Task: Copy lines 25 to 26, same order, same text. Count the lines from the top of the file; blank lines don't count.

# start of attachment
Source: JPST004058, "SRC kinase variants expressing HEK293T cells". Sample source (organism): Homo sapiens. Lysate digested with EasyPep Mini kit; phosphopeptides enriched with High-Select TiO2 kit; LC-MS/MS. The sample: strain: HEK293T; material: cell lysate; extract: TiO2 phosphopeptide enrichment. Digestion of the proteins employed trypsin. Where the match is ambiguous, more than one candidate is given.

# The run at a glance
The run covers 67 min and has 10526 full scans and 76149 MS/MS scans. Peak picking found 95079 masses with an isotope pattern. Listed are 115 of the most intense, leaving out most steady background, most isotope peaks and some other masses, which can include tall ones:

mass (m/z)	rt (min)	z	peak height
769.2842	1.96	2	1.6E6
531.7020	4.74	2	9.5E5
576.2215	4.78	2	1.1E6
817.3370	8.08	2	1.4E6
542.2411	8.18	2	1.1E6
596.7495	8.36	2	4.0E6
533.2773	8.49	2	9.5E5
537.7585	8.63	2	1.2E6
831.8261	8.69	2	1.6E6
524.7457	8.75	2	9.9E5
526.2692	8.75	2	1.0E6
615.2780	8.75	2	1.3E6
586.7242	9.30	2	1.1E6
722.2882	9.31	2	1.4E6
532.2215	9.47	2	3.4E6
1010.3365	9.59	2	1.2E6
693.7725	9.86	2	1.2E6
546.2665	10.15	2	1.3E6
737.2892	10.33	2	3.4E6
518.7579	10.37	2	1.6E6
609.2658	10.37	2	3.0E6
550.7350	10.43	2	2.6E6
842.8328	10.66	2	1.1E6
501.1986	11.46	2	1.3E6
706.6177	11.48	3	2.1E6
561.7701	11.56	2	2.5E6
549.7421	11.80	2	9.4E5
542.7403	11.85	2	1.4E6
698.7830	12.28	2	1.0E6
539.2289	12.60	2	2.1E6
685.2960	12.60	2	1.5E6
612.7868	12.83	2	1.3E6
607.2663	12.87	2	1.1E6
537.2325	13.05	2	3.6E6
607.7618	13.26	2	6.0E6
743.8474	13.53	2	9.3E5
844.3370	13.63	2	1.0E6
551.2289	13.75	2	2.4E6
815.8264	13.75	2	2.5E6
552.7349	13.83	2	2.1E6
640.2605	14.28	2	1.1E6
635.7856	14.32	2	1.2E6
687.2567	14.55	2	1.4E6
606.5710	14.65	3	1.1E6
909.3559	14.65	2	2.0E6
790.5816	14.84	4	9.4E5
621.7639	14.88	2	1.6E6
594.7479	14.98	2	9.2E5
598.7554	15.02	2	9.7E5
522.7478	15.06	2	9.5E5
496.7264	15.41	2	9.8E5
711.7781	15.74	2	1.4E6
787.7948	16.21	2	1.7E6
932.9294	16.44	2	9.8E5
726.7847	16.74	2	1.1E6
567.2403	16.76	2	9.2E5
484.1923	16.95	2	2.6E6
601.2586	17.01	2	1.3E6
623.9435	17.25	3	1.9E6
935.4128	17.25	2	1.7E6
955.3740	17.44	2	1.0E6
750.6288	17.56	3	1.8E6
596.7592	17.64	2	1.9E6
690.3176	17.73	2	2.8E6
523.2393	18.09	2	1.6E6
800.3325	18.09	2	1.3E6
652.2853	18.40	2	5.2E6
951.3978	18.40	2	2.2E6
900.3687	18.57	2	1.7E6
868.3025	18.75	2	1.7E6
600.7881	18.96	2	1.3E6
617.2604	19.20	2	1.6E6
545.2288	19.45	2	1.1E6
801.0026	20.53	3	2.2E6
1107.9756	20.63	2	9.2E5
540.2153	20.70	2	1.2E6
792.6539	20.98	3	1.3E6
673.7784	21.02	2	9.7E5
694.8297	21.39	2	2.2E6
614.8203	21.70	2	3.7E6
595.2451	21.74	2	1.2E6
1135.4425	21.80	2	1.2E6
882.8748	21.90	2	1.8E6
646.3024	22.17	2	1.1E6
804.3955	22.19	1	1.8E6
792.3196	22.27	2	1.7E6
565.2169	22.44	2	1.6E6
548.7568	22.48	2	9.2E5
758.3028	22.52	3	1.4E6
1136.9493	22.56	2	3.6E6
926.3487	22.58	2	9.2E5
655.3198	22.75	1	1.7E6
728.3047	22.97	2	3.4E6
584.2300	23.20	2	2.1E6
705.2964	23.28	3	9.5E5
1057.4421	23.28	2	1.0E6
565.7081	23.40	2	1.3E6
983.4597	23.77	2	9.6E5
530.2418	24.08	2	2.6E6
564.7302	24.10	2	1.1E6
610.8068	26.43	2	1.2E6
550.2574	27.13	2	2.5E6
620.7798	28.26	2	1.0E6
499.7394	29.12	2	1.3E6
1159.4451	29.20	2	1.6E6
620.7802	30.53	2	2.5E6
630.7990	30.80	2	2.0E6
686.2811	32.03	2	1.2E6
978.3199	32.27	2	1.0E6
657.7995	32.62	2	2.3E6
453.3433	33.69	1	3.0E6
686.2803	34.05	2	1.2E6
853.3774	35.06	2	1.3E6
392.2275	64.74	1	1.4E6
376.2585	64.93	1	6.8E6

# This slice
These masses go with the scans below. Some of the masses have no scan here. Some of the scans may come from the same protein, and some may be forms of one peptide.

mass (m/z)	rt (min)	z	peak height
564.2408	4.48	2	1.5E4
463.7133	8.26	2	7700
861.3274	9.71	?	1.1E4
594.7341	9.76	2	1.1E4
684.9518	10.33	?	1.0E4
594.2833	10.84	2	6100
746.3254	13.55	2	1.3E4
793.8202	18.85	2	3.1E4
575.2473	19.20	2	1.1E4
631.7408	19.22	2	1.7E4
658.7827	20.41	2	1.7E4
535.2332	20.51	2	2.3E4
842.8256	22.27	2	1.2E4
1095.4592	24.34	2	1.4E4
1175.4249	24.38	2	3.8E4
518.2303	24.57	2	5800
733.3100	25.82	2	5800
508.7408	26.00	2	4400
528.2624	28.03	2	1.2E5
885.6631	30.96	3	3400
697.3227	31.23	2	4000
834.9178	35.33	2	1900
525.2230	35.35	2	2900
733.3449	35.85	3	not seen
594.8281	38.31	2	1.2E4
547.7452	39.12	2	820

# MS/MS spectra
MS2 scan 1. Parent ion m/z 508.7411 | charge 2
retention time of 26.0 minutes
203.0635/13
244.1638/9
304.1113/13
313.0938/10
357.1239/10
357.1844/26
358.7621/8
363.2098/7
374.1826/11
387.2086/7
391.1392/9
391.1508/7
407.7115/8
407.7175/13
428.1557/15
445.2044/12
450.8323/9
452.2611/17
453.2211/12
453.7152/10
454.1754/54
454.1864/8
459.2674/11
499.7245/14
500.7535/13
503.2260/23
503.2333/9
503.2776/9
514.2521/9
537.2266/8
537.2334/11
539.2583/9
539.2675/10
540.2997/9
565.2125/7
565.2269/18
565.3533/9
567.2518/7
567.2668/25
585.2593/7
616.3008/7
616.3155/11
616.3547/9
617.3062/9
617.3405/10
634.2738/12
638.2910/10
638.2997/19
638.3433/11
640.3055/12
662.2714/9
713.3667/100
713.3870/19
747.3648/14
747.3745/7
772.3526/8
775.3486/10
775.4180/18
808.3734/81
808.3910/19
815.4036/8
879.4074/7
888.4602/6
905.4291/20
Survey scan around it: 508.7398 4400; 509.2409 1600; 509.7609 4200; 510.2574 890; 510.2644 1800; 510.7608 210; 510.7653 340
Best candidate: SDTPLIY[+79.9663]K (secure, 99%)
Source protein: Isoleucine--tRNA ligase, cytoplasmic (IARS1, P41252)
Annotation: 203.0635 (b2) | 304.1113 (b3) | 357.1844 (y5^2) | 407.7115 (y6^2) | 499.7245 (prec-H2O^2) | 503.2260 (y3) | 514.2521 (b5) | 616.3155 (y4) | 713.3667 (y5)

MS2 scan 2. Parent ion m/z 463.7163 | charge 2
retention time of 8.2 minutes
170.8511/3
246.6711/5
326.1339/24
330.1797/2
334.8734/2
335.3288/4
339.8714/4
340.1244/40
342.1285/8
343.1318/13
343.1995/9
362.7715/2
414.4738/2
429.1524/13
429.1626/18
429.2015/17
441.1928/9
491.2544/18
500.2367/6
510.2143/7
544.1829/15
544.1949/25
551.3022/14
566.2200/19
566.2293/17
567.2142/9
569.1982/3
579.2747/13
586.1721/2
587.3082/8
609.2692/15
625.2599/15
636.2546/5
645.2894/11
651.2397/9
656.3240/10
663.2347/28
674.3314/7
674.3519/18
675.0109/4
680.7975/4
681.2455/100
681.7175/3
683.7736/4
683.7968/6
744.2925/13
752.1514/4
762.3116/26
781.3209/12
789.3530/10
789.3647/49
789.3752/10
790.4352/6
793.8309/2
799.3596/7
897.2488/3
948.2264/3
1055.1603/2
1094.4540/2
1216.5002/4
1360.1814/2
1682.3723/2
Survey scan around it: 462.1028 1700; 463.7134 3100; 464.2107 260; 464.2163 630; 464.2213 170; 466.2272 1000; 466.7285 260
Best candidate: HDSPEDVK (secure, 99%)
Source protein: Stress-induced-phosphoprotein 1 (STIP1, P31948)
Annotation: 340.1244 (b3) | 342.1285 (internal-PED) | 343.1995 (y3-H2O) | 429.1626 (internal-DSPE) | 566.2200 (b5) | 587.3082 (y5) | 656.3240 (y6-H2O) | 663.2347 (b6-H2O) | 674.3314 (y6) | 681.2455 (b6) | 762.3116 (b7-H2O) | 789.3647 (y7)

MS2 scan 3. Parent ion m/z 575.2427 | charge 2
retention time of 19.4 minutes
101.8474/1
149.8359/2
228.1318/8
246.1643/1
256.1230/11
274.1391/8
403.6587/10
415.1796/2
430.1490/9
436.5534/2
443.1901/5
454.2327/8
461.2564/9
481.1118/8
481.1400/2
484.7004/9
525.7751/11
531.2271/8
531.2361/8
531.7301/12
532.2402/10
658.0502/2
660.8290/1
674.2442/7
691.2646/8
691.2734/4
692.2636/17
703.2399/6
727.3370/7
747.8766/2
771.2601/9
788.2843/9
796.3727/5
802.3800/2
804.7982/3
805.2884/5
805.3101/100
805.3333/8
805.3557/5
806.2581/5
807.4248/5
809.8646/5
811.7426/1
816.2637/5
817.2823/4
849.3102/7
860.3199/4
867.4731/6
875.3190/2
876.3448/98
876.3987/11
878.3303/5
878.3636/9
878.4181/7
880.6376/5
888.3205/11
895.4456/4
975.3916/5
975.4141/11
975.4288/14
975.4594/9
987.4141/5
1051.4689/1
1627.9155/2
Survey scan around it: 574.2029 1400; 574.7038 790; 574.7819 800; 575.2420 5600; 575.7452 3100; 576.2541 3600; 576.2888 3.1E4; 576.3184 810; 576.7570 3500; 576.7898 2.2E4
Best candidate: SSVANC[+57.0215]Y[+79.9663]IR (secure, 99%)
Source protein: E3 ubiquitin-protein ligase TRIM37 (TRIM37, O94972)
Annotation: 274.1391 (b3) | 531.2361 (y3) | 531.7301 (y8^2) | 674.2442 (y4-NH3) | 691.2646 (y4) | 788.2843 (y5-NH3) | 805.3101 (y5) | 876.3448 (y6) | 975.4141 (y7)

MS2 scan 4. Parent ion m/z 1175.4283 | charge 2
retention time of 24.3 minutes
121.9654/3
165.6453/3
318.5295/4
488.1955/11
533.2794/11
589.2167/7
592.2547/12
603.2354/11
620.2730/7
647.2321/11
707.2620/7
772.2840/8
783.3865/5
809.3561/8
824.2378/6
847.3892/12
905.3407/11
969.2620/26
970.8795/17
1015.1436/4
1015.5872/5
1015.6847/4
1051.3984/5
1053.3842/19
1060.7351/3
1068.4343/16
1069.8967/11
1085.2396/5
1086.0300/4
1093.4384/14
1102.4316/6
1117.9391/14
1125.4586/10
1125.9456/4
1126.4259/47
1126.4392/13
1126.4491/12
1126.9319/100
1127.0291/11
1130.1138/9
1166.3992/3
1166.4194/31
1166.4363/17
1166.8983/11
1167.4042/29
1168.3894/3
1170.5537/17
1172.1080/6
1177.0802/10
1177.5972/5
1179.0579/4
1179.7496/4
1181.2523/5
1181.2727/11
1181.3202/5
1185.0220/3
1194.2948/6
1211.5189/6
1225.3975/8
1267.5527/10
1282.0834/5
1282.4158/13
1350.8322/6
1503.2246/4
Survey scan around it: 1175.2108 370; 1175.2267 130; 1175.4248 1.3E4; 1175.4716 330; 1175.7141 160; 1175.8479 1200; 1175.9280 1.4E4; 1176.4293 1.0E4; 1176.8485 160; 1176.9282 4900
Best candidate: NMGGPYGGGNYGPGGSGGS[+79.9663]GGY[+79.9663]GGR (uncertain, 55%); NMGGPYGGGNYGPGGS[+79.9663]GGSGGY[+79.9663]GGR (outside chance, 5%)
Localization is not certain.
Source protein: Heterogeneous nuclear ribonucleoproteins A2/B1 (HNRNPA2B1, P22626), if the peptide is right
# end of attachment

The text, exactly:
609.2658	10.37	2	3.0E6
550.7350	10.43	2	2.6E6